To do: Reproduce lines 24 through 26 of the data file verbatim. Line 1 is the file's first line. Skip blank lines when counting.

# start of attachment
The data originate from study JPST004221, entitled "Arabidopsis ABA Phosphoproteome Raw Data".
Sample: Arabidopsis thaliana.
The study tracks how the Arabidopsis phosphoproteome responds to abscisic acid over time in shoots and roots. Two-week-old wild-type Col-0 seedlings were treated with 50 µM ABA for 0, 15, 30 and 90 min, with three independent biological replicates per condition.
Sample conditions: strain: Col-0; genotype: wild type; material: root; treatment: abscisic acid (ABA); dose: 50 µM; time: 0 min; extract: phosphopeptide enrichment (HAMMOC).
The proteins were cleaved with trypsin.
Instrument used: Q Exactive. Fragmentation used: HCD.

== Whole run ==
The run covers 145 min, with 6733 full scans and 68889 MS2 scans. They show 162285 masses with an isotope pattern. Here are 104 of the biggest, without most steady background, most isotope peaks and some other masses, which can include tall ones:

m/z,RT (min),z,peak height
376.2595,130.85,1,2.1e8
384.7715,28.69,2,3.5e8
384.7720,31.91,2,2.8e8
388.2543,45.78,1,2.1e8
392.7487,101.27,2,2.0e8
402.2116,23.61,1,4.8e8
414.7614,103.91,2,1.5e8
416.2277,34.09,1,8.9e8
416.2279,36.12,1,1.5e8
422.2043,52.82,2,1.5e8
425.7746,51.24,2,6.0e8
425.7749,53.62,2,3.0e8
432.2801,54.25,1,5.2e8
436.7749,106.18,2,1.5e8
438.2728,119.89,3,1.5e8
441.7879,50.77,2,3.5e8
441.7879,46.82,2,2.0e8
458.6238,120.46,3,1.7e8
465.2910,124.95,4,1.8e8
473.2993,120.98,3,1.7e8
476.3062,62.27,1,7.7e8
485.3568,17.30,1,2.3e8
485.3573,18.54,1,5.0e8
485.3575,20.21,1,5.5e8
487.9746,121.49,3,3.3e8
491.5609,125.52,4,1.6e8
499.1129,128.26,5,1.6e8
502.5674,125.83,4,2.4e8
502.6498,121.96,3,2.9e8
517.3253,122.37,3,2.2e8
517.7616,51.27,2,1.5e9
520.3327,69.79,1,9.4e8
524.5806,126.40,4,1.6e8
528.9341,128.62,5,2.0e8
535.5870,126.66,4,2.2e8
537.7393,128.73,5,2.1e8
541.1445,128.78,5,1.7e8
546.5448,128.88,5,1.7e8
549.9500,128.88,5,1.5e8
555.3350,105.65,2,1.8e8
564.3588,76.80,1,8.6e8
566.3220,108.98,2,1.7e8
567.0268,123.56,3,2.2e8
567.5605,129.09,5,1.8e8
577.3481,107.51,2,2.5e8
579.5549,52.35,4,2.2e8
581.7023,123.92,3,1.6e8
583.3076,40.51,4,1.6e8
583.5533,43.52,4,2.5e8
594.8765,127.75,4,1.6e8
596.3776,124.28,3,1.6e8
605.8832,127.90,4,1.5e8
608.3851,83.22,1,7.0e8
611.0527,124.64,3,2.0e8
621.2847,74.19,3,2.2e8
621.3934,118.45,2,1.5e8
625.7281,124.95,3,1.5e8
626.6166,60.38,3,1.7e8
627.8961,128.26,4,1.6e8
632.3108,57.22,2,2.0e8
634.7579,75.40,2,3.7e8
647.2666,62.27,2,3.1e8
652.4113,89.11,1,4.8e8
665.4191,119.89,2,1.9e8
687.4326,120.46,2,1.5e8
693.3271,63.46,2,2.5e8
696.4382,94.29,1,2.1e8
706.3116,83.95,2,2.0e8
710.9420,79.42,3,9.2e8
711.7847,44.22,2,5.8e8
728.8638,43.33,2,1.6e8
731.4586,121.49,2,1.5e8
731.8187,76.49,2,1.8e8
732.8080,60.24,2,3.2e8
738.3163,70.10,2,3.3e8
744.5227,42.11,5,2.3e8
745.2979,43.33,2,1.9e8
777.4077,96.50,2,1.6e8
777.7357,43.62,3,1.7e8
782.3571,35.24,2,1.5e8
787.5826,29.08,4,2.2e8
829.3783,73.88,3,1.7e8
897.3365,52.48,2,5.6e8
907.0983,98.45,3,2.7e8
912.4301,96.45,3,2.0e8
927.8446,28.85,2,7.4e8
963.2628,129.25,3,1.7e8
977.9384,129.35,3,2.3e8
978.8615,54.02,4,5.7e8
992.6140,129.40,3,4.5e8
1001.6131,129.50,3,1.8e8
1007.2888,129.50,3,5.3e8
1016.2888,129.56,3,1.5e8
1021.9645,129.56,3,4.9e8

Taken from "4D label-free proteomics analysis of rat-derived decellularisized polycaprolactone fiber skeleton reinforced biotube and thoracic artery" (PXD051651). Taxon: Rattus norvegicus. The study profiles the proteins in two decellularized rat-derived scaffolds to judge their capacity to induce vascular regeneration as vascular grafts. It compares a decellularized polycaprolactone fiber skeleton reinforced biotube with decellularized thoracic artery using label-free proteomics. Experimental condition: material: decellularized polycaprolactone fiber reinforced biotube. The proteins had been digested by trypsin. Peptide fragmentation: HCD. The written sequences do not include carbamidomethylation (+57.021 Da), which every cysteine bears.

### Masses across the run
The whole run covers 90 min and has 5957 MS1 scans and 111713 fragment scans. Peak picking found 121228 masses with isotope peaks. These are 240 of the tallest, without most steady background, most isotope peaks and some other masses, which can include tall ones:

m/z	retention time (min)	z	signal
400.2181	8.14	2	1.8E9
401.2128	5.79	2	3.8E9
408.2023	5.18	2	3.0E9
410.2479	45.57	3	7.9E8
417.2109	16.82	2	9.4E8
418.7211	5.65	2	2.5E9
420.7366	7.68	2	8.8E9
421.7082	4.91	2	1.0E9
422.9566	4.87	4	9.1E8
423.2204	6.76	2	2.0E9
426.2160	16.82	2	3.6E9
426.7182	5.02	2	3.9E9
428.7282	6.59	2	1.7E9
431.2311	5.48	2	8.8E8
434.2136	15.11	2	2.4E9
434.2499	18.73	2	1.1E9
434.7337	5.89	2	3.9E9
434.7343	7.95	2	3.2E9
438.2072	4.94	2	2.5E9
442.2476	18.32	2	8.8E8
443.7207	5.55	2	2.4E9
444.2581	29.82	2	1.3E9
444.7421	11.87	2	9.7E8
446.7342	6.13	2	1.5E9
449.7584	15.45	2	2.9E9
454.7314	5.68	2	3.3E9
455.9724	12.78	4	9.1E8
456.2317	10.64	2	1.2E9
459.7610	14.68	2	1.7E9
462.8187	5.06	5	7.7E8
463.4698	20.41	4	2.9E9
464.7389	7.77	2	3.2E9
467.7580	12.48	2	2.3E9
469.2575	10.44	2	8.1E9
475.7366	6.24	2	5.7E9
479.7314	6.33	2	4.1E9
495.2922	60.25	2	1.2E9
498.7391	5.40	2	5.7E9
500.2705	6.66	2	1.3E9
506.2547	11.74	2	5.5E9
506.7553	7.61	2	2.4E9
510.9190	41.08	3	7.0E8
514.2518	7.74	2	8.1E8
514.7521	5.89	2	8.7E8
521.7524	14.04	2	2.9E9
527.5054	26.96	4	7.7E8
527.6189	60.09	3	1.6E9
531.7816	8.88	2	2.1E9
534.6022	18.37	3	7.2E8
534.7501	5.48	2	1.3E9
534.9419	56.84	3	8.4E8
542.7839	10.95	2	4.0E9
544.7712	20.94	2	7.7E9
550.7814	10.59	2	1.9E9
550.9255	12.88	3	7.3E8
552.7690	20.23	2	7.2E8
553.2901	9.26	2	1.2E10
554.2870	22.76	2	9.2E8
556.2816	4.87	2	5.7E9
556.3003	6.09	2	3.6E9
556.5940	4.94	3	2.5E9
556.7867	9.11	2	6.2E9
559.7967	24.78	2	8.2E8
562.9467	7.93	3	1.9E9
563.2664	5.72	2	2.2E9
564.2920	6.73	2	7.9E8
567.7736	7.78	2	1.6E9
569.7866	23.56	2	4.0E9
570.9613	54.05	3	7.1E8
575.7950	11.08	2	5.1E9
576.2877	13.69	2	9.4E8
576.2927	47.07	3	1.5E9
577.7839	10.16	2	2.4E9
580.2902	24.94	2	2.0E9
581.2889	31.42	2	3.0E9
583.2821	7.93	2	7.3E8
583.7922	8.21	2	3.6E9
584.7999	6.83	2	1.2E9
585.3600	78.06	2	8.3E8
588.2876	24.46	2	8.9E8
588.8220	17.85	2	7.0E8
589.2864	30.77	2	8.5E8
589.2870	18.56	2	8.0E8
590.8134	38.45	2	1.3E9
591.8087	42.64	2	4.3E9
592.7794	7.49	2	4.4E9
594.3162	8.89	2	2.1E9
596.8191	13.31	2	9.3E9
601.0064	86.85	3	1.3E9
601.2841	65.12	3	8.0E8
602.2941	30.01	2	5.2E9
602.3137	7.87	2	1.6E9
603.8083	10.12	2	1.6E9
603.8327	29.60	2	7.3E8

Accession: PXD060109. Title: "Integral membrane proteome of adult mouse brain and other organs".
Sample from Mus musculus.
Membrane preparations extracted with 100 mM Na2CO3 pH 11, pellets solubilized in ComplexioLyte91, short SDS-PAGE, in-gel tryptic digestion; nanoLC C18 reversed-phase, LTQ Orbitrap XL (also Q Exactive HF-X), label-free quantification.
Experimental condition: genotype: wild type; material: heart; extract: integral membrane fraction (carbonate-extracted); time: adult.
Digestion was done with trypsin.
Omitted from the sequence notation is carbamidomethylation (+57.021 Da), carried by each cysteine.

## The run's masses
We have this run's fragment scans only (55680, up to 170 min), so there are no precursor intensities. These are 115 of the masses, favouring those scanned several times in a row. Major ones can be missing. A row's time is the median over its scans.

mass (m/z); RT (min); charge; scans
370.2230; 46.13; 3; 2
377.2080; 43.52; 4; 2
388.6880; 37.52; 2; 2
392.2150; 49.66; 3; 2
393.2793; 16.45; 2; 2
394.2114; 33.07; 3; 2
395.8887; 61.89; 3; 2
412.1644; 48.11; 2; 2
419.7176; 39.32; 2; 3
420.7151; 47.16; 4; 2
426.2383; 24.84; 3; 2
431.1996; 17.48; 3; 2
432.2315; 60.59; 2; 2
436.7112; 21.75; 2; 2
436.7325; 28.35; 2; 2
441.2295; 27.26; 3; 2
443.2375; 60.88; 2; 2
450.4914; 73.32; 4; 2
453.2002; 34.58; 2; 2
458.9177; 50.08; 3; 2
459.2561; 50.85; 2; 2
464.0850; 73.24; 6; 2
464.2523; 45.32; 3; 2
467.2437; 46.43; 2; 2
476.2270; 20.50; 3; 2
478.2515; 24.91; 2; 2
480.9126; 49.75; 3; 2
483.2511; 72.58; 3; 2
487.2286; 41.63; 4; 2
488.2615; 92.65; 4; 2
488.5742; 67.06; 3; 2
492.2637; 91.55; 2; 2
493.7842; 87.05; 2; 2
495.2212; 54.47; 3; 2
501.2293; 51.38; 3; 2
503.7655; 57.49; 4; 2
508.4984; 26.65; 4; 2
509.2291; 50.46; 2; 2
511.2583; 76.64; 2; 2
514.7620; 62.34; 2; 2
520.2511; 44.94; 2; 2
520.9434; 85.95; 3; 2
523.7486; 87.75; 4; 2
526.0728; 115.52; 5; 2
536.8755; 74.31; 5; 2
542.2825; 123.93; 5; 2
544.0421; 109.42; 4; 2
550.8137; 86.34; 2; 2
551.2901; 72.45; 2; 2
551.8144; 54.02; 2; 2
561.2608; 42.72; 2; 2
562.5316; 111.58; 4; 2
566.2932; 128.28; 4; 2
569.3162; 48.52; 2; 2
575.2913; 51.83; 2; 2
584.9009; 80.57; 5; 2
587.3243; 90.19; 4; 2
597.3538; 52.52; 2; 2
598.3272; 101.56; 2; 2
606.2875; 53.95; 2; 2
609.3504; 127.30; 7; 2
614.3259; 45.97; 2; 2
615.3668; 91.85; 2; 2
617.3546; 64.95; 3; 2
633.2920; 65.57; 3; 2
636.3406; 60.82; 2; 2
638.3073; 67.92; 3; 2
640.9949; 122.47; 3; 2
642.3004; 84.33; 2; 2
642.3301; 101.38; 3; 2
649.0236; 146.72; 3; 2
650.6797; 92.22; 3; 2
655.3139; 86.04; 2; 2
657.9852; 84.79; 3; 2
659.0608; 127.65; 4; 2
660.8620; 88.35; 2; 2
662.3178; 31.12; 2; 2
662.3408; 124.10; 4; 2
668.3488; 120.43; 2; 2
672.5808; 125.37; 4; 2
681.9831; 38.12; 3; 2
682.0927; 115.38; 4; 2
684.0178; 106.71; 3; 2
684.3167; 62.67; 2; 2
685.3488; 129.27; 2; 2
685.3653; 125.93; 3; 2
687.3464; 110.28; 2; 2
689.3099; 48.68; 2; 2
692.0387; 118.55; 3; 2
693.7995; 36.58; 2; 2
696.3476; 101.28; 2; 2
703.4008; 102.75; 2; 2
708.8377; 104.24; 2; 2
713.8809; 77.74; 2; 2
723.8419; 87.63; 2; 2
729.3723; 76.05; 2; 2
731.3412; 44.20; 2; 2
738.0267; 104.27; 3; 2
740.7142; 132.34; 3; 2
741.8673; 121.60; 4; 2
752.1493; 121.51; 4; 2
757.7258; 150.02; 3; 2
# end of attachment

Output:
438.2728,119.89,3,1.5e8
441.7879,50.77,2,3.5e8
441.7879,46.82,2,2.0e8